That is in contrast to the kind of fantasy literature (or fantasy in other media) where the magical powers and the epic fight scenes are a key attraction -- maybe to the extent that that plot and character arcs exist to get you from fight to fight.

(And this was relevant to a point about Tom Bombadil. Tolkien can show us that Tom has magic and will on occasion use it, including in confrontation. We can infer if we want that Tom could use those powers more than he does, an perhaps did at other times. But if readers assume magical powers are going to be explored fully, then they are likely to be disapointed. If they stick to Tolkien, that is. I'm sure there is already fan-fiction with which a reader can scratch that itch. And who knows what the ROP script-writers might be going to do! But lengthy speculation, excitement or complaints about that obviously belong on the ROP board.)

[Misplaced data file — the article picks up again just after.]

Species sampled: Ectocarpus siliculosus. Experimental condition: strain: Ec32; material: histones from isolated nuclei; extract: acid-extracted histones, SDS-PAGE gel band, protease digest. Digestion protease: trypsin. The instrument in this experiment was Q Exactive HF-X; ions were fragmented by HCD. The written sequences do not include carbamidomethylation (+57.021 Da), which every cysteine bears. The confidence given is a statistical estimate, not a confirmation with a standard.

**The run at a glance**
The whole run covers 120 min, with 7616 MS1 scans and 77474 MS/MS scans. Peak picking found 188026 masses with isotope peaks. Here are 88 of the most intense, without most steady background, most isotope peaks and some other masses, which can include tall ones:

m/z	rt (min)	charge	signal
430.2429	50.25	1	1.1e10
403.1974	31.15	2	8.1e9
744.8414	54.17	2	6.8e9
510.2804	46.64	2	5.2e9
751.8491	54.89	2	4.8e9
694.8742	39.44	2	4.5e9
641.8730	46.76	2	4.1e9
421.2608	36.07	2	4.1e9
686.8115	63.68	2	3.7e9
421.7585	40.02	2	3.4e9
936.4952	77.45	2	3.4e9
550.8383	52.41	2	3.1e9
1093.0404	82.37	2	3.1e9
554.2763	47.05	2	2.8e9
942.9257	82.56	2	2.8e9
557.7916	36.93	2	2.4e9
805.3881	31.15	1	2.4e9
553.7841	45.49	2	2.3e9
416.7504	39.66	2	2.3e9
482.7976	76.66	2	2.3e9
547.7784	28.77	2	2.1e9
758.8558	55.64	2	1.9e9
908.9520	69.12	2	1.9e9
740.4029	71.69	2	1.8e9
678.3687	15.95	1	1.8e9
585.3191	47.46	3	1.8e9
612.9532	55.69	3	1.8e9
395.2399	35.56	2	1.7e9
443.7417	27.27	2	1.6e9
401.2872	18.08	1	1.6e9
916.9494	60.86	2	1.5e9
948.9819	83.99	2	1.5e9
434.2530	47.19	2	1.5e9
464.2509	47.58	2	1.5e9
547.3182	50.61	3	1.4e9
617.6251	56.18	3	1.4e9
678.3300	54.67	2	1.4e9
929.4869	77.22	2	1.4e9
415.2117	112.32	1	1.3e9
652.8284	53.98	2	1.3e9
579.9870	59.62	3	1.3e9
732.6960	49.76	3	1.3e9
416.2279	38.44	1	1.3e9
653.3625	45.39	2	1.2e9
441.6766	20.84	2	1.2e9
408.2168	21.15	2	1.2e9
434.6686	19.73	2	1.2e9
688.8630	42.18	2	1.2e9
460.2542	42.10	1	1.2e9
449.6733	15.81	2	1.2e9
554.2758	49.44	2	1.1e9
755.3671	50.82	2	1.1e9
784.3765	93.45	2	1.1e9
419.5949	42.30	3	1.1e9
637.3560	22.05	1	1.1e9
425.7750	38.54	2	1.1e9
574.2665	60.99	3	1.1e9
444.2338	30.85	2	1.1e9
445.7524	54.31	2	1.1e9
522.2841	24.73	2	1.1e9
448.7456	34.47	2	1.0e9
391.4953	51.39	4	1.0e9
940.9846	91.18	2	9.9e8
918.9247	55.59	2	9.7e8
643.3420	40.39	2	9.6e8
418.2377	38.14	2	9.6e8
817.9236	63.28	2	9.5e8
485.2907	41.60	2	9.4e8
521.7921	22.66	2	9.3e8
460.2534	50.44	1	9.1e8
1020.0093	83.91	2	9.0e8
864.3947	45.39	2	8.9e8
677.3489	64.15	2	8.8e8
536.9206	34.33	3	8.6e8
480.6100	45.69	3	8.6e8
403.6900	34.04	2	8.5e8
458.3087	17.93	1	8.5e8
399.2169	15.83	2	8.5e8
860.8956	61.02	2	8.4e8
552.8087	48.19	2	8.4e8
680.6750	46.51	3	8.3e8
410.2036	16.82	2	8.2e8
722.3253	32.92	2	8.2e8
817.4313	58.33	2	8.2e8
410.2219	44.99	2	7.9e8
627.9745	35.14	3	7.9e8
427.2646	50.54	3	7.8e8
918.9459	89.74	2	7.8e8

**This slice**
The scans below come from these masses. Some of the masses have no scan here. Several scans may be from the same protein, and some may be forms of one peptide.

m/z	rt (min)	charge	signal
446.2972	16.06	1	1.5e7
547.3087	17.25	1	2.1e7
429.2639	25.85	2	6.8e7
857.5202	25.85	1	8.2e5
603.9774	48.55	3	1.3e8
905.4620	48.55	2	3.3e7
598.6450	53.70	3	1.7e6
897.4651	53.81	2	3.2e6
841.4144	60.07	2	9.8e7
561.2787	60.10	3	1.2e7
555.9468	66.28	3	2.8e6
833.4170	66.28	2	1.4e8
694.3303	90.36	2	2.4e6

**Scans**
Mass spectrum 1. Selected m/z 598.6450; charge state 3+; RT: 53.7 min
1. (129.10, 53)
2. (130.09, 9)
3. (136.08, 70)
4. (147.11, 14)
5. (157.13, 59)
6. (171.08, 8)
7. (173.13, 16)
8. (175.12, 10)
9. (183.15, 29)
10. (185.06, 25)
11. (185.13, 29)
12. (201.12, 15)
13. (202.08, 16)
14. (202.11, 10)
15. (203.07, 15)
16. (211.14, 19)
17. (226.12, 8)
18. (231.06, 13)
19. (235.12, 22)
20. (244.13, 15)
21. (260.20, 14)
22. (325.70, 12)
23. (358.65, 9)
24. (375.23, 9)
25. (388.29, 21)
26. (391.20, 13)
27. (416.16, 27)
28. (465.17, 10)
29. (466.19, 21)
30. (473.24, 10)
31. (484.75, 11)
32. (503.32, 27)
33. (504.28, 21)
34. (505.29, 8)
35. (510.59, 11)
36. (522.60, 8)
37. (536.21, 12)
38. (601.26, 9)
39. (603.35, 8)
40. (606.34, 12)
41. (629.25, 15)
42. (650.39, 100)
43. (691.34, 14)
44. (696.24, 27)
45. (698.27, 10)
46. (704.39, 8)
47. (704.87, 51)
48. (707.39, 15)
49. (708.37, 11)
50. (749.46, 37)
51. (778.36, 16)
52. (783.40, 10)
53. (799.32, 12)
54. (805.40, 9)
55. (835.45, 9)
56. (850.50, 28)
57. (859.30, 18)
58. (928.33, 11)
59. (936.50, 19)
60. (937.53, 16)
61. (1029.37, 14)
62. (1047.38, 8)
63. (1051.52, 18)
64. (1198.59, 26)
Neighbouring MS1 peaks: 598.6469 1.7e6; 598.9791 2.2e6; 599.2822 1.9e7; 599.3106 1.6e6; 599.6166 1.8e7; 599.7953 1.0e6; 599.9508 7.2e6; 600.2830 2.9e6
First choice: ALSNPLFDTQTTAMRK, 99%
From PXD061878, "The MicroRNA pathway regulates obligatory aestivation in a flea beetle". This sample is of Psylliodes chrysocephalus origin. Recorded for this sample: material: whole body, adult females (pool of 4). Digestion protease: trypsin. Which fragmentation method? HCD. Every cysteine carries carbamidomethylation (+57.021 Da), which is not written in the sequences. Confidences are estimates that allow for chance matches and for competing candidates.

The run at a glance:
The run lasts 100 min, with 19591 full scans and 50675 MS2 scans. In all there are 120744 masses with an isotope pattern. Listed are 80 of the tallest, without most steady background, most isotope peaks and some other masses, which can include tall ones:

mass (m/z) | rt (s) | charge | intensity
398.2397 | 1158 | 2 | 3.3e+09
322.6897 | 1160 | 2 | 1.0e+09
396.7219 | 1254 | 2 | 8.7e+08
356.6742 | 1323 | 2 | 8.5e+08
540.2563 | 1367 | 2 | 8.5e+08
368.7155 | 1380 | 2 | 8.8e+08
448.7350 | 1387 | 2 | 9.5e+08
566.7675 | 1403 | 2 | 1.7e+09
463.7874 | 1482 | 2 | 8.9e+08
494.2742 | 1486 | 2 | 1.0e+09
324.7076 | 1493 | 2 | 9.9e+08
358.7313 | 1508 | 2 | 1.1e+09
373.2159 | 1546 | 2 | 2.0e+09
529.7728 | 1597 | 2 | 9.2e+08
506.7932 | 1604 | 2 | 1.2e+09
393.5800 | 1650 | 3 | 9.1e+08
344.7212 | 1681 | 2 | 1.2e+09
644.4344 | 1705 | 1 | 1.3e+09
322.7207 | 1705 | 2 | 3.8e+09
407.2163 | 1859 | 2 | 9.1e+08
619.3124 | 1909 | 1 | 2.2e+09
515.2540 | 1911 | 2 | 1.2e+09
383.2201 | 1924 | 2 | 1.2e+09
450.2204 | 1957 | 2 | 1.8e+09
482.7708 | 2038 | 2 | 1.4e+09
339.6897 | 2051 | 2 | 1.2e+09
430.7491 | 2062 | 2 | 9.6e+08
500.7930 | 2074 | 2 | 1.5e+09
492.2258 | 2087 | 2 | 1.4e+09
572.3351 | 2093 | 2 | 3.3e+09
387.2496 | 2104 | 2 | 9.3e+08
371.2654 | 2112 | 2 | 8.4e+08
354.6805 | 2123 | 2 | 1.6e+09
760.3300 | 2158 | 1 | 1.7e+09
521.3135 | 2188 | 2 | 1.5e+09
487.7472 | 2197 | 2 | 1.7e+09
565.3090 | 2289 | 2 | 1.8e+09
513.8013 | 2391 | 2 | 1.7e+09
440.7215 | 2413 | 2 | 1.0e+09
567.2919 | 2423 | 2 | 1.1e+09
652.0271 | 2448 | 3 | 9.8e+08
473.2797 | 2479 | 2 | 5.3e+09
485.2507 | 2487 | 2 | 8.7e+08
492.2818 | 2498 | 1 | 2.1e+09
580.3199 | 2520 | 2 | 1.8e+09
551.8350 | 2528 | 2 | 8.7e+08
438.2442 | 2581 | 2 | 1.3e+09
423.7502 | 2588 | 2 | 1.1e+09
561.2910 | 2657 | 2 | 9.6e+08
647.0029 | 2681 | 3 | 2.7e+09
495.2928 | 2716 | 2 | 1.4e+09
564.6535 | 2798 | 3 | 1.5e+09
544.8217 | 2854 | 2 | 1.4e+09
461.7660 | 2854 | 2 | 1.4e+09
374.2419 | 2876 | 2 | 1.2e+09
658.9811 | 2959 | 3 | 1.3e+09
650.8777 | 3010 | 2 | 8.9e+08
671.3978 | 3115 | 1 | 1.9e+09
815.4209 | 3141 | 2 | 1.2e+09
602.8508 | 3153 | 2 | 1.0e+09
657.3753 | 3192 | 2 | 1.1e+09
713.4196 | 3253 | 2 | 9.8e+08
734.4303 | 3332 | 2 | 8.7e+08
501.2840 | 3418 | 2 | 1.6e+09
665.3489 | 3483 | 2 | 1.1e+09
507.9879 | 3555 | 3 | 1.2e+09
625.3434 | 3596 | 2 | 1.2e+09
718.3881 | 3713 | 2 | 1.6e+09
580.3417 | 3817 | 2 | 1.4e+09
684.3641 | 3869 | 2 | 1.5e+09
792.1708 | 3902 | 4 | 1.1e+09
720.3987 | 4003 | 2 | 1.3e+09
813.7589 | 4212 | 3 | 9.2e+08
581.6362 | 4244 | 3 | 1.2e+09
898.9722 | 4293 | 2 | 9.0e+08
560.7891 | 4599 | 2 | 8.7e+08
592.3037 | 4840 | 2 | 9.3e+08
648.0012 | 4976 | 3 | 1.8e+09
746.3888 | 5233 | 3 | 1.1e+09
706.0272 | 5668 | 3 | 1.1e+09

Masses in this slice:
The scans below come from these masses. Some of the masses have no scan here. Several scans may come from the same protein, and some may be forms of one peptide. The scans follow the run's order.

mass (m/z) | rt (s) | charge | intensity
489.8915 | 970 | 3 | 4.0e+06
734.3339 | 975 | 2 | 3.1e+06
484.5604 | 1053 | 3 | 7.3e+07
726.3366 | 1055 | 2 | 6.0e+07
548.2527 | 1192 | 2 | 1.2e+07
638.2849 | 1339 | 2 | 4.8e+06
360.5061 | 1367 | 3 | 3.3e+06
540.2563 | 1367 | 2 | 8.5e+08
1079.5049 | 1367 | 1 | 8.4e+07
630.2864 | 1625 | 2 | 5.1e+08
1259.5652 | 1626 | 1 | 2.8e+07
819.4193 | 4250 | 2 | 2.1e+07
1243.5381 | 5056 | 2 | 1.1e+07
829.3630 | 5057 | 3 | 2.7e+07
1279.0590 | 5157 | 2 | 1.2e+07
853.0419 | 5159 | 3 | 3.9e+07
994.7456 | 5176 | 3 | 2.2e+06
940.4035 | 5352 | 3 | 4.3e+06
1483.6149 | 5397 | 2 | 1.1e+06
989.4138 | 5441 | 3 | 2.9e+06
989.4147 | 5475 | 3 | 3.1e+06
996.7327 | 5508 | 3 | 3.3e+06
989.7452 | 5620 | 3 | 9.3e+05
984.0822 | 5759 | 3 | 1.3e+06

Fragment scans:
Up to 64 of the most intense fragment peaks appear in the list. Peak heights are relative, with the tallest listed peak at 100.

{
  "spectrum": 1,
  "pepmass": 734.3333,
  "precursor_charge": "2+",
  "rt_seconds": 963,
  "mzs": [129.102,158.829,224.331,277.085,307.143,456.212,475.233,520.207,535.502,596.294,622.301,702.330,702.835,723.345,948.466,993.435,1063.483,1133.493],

Back to the discussion of what role boss fights play within Tolkien's work, and how that might differ from other fantasy works, or adaptations of Tolkien by other authors.

I realise that what I'm thinking here is based on Neil Gaiman's ideas about genre (as in 'genre fiction')...

I think that there’s a huge difference between, for example, a novel with spies in it and a spy novel; or a novel with cowboys in it and a cowboy novel. I have a mad theory that I started evolving when I read a book called Hard Core by Linda Williams, a film professor in California. It was one of the first books analysing hardcore pornography as a film genre.

She said that in order to make sense of it, you need to think of musicals, because the plot in a musical exists to stop all of the songs from happening at once, and to get you from song to song. You need the song where the heroine pines for what she does not have, you need the songs where the whole chorus is doing something rousing and upbeat, and you need the song when the lovers get together and, after all the vicissitudes, triumph.